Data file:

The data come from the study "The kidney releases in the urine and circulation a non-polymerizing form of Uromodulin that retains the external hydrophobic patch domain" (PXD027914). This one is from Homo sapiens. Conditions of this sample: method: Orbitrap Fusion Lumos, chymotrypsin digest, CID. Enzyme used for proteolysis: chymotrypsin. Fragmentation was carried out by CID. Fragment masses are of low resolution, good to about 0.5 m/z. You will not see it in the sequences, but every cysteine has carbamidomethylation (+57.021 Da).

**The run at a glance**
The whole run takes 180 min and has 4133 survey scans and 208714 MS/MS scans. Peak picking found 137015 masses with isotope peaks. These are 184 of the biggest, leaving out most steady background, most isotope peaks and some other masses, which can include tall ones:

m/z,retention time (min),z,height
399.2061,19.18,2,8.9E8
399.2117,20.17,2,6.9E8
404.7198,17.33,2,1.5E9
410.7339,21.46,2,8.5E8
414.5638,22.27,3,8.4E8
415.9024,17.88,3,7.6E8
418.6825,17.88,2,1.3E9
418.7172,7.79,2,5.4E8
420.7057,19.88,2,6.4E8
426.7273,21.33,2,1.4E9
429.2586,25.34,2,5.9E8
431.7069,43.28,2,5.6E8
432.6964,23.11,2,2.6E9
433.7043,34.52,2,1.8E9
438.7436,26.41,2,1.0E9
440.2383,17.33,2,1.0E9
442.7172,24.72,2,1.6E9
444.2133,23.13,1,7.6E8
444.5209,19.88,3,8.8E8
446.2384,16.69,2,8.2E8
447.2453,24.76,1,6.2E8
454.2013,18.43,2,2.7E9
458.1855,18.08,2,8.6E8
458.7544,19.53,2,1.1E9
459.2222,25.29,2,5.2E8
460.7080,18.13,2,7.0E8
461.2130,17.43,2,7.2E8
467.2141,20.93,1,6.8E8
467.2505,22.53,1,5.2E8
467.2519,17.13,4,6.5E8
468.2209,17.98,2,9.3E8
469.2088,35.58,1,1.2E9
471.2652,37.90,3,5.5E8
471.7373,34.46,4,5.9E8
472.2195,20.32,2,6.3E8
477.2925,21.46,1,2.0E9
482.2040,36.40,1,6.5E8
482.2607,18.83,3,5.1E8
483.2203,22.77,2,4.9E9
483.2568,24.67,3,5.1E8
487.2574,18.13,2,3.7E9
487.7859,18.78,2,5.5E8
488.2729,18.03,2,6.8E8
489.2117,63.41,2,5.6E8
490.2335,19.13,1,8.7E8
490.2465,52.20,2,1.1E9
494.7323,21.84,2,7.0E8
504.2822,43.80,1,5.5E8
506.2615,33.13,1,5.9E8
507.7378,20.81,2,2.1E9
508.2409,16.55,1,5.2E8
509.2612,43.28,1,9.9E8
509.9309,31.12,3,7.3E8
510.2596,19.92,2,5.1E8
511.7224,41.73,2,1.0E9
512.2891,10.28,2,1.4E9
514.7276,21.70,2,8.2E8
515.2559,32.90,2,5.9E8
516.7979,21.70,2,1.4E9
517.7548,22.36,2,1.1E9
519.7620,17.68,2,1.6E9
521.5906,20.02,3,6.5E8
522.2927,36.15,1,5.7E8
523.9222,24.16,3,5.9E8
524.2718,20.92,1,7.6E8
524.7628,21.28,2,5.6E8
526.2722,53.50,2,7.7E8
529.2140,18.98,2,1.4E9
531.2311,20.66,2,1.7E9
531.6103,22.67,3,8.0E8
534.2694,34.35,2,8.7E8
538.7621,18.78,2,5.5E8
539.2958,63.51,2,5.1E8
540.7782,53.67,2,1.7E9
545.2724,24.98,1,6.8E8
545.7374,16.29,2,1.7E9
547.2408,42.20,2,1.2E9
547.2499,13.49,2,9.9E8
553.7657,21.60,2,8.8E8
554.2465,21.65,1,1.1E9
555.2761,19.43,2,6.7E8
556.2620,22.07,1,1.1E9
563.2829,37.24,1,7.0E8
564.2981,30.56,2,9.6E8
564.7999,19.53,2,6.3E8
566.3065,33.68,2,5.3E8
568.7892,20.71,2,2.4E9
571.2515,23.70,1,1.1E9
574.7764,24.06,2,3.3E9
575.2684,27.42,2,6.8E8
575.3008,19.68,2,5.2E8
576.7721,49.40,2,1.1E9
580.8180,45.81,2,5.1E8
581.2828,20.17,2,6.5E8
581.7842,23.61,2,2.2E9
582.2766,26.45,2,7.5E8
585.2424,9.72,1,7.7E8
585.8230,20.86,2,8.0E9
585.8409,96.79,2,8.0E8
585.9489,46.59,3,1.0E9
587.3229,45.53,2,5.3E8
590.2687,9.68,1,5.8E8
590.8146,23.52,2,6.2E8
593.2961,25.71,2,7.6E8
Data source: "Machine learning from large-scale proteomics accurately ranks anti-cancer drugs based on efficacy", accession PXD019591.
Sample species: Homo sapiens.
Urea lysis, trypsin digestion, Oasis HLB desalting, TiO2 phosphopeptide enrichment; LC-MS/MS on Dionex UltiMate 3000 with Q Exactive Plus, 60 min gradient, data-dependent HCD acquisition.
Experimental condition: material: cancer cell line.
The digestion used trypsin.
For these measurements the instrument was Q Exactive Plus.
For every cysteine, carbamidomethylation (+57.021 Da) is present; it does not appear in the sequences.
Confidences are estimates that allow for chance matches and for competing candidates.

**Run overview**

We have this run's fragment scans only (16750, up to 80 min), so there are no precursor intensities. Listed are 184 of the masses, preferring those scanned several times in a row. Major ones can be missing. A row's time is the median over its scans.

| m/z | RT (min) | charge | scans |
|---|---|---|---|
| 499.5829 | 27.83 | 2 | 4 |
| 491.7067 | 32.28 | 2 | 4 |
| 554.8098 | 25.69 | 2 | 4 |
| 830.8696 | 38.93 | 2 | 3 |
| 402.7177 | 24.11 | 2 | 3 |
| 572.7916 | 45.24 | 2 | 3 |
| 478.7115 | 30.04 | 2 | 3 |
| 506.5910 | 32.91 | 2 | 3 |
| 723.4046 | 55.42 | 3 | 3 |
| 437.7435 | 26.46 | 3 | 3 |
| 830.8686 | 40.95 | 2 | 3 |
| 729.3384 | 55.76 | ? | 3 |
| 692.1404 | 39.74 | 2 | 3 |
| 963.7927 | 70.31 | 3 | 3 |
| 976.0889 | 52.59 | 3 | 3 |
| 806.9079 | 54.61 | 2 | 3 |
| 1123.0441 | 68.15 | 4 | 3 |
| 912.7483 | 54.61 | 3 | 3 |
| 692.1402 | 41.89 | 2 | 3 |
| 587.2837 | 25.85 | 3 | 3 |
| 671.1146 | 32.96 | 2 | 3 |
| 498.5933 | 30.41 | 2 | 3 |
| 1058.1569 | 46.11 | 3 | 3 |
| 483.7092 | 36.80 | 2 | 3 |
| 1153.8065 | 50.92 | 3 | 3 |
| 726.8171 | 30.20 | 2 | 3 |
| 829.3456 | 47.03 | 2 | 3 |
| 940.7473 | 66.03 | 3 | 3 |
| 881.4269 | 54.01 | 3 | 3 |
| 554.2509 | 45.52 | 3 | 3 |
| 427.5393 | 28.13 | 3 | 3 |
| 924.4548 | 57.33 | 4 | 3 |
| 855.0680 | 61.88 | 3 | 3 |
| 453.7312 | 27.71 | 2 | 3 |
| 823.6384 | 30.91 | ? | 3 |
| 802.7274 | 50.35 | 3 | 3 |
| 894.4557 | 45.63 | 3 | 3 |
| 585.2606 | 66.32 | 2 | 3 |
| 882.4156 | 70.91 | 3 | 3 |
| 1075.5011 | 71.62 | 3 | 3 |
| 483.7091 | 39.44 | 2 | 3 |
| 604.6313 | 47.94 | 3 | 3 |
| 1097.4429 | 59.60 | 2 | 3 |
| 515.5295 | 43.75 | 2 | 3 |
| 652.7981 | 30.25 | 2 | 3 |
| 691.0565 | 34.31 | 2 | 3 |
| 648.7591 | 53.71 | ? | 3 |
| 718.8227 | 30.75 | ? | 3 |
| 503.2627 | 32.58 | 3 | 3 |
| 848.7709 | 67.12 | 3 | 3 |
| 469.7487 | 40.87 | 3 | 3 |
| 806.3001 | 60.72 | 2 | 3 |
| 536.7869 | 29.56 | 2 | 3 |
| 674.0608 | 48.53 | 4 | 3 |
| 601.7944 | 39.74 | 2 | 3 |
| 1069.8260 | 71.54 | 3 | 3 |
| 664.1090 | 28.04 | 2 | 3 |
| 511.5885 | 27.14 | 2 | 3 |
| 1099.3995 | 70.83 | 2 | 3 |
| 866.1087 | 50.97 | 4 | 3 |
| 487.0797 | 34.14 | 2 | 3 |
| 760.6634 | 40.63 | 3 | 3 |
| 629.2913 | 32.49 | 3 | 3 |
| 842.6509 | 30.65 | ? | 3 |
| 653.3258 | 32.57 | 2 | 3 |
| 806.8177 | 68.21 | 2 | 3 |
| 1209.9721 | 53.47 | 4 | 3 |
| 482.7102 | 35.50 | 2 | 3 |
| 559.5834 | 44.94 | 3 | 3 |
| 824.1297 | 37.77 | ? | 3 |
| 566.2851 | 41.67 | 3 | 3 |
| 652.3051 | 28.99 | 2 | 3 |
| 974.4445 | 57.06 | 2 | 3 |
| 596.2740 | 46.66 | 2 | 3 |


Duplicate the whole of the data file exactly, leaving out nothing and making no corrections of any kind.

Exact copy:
The data come from the study "The kidney releases in the urine and circulation a non-polymerizing form of Uromodulin that retains the external hydrophobic patch domain" (PXD027914). This one is from Homo sapiens. Conditions of this sample: method: Orbitrap Fusion Lumos, chymotrypsin digest, CID. Enzyme used for proteolysis: chymotrypsin. Fragmentation was carried out by CID. Fragment masses are of low resolution, good to about 0.5 m/z. You will not see it in the sequences, but every cysteine has carbamidomethylation (+57.021 Da).

**The run at a glance**
The whole run takes 180 min and has 4133 survey scans and 208714 MS/MS scans. Peak picking found 137015 masses with isotope peaks. These are 184 of the biggest, leaving out most steady background, most isotope peaks and some other masses, which can include tall ones:

m/z,retention time (min),z,height
399.2061,19.18,2,8.9E8
399.2117,20.17,2,6.9E8
404.7198,17.33,2,1.5E9
410.7339,21.46,2,8.5E8
414.5638,22.27,3,8.4E8
415.9024,17.88,3,7.6E8
418.6825,17.88,2,1.3E9
418.7172,7.79,2,5.4E8
420.7057,19.88,2,6.4E8
426.7273,21.33,2,1.4E9
429.2586,25.34,2,5.9E8
431.7069,43.28,2,5.6E8
432.6964,23.11,2,2.6E9
433.7043,34.52,2,1.8E9
438.7436,26.41,2,1.0E9
440.2383,17.33,2,1.0E9
442.7172,24.72,2,1.6E9
444.2133,23.13,1,7.6E8
444.5209,19.88,3,8.8E8
446.2384,16.69,2,8.2E8
447.2453,24.76,1,6.2E8
454.2013,18.43,2,2.7E9
458.1855,18.08,2,8.6E8
458.7544,19.53,2,1.1E9
459.2222,25.29,2,5.2E8
460.7080,18.13,2,7.0E8
461.2130,17.43,2,7.2E8
467.2141,20.93,1,6.8E8
467.2505,22.53,1,5.2E8
467.2519,17.13,4,6.5E8
468.2209,17.98,2,9.3E8
469.2088,35.58,1,1.2E9
471.2652,37.90,3,5.5E8
471.7373,34.46,4,5.9E8
472.2195,20.32,2,6.3E8
477.2925,21.46,1,2.0E9
482.2040,36.40,1,6.5E8
482.2607,18.83,3,5.1E8
483.2203,22.77,2,4.9E9
483.2568,24.67,3,5.1E8
487.2574,18.13,2,3.7E9
487.7859,18.78,2,5.5E8
488.2729,18.03,2,6.8E8
489.2117,63.41,2,5.6E8
490.2335,19.13,1,8.7E8
490.2465,52.20,2,1.1E9
494.7323,21.84,2,7.0E8
504.2822,43.80,1,5.5E8
506.2615,33.13,1,5.9E8
507.7378,20.81,2,2.1E9
508.2409,16.55,1,5.2E8
509.2612,43.28,1,9.9E8
509.9309,31.12,3,7.3E8
510.2596,19.92,2,5.1E8
511.7224,41.73,2,1.0E9
512.2891,10.28,2,1.4E9
514.7276,21.70,2,8.2E8
515.2559,32.90,2,5.9E8
516.7979,21.70,2,1.4E9
517.7548,22.36,2,1.1E9
519.7620,17.68,2,1.6E9
521.5906,20.02,3,6.5E8
522.2927,36.15,1,5.7E8
523.9222,24.16,3,5.9E8
524.2718,20.92,1,7.6E8
524.7628,21.28,2,5.6E8
526.2722,53.50,2,7.7E8
529.2140,18.98,2,1.4E9
531.2311,20.66,2,1.7E9
531.6103,22.67,3,8.0E8
534.2694,34.35,2,8.7E8
538.7621,18.78,2,5.5E8
539.2958,63.51,2,5.1E8
540.7782,53.67,2,1.7E9
545.2724,24.98,1,6.8E8
545.7374,16.29,2,1.7E9
547.2408,42.20,2,1.2E9
547.2499,13.49,2,9.9E8
553.7657,21.60,2,8.8E8
554.2465,21.65,1,1.1E9
555.2761,19.43,2,6.7E8
556.2620,22.07,1,1.1E9
563.2829,37.24,1,7.0E8
564.2981,30.56,2,9.6E8
564.7999,19.53,2,6.3E8
566.3065,33.68,2,5.3E8
568.7892,20.71,2,2.4E9
571.2515,23.70,1,1.1E9
574.7764,24.06,2,3.3E9
575.2684,27.42,2,6.8E8
575.3008,19.68,2,5.2E8
576.7721,49.40,2,1.1E9
580.8180,45.81,2,5.1E8
581.2828,20.17,2,6.5E8
581.7842,23.61,2,2.2E9
582.2766,26.45,2,7.5E8
585.2424,9.72,1,7.7E8
585.8230,20.86,2,8.0E9
585.8409,96.79,2,8.0E8
585.9489,46.59,3,1.0E9
587.3229,45.53,2,5.3E8
590.2687,9.68,1,5.8E8
590.8146,23.52,2,6.2E8
593.2961,25.71,2,7.6E8
Data source: "Machine learning from large-scale proteomics accurately ranks anti-cancer drugs based on efficacy", accession PXD019591.
Sample species: Homo sapiens.
Urea lysis, trypsin digestion, Oasis HLB desalting, TiO2 phosphopeptide enrichment; LC-MS/MS on Dionex UltiMate 3000 with Q Exactive Plus, 60 min gradient, data-dependent HCD acquisition.
Experimental condition: material: cancer cell line.
The digestion used trypsin.
For these measurements the instrument was Q Exactive Plus.
For every cysteine, carbamidomethylation (+57.021 Da) is present; it does not appear in the sequences.
Confidences are estimates that allow for chance matches and for competing candidates.

**Run overview**

We have this run's fragment scans only (16750, up to 80 min), so there are no precursor intensities. Listed are 184 of the masses, preferring those scanned several times in a row. Major ones can be missing. A row's time is the median over its scans.

| m/z | RT (min) | charge | scans |
|---|---|---|---|
| 499.5829 | 27.83 | 2 | 4 |
| 491.7067 | 32.28 | 2 | 4 |
| 554.8098 | 25.69 | 2 | 4 |
| 830.8696 | 38.93 | 2 | 3 |
| 402.7177 | 24.11 | 2 | 3 |
| 572.7916 | 45.24 | 2 | 3 |
| 478.7115 | 30.04 | 2 | 3 |
| 506.5910 | 32.91 | 2 | 3 |
| 723.4046 | 55.42 | 3 | 3 |
| 437.7435 | 26.46 | 3 | 3 |
| 830.8686 | 40.95 | 2 | 3 |
| 729.3384 | 55.76 | ? | 3 |
| 692.1404 | 39.74 | 2 | 3 |
| 963.7927 | 70.31 | 3 | 3 |
| 976.0889 | 52.59 | 3 | 3 |
| 806.9079 | 54.61 | 2 | 3 |
| 1123.0441 | 68.15 | 4 | 3 |
| 912.7483 | 54.61 | 3 | 3 |
| 692.1402 | 41.89 | 2 | 3 |
| 587.2837 | 25.85 | 3 | 3 |
| 671.1146 | 32.96 | 2 | 3 |
| 498.5933 | 30.41 | 2 | 3 |
| 1058.1569 | 46.11 | 3 | 3 |
| 483.7092 | 36.80 | 2 | 3 |
| 1153.8065 | 50.92 | 3 | 3 |
| 726.8171 | 30.20 | 2 | 3 |
| 829.3456 | 47.03 | 2 | 3 |
| 940.7473 | 66.03 | 3 | 3 |
| 881.4269 | 54.01 | 3 | 3 |
| 554.2509 | 45.52 | 3 | 3 |
| 427.5393 | 28.13 | 3 | 3 |
| 924.4548 | 57.33 | 4 | 3 |
| 855.0680 | 61.88 | 3 | 3 |
| 453.7312 | 27.71 | 2 | 3 |
| 823.6384 | 30.91 | ? | 3 |
| 802.7274 | 50.35 | 3 | 3 |
| 894.4557 | 45.63 | 3 | 3 |
| 585.2606 | 66.32 | 2 | 3 |
| 882.4156 | 70.91 | 3 | 3 |
| 1075.5011 | 71.62 | 3 | 3 |
| 483.7091 | 39.44 | 2 | 3 |
| 604.6313 | 47.94 | 3 | 3 |
| 1097.4429 | 59.60 | 2 | 3 |
| 515.5295 | 43.75 | 2 | 3 |
| 652.7981 | 30.25 | 2 | 3 |
| 691.0565 | 34.31 | 2 | 3 |
| 648.7591 | 53.71 | ? | 3 |
| 718.8227 | 30.75 | ? | 3 |
| 503.2627 | 32.58 | 3 | 3 |
| 848.7709 | 67.12 | 3 | 3 |
| 469.7487 | 40.87 | 3 | 3 |
| 806.3001 | 60.72 | 2 | 3 |
| 536.7869 | 29.56 | 2 | 3 |
| 674.0608 | 48.53 | 4 | 3 |
| 601.7944 | 39.74 | 2 | 3 |
| 1069.8260 | 71.54 | 3 | 3 |
| 664.1090 | 28.04 | 2 | 3 |
| 511.5885 | 27.14 | 2 | 3 |
| 1099.3995 | 70.83 | 2 | 3 |
| 866.1087 | 50.97 | 4 | 3 |
| 487.0797 | 34.14 | 2 | 3 |
| 760.6634 | 40.63 | 3 | 3 |
| 629.2913 | 32.49 | 3 | 3 |
| 842.6509 | 30.65 | ? | 3 |
| 653.3258 | 32.57 | 2 | 3 |
| 806.8177 | 68.21 | 2 | 3 |
| 1209.9721 | 53.47 | 4 | 3 |
| 482.7102 | 35.50 | 2 | 3 |
| 559.5834 | 44.94 | 3 | 3 |
| 824.1297 | 37.77 | ? | 3 |
| 566.2851 | 41.67 | 3 | 3 |
| 652.3051 | 28.99 | 2 | 3 |
| 974.4445 | 57.06 | 2 | 3 |
| 596.2740 | 46.66 | 2 | 3 |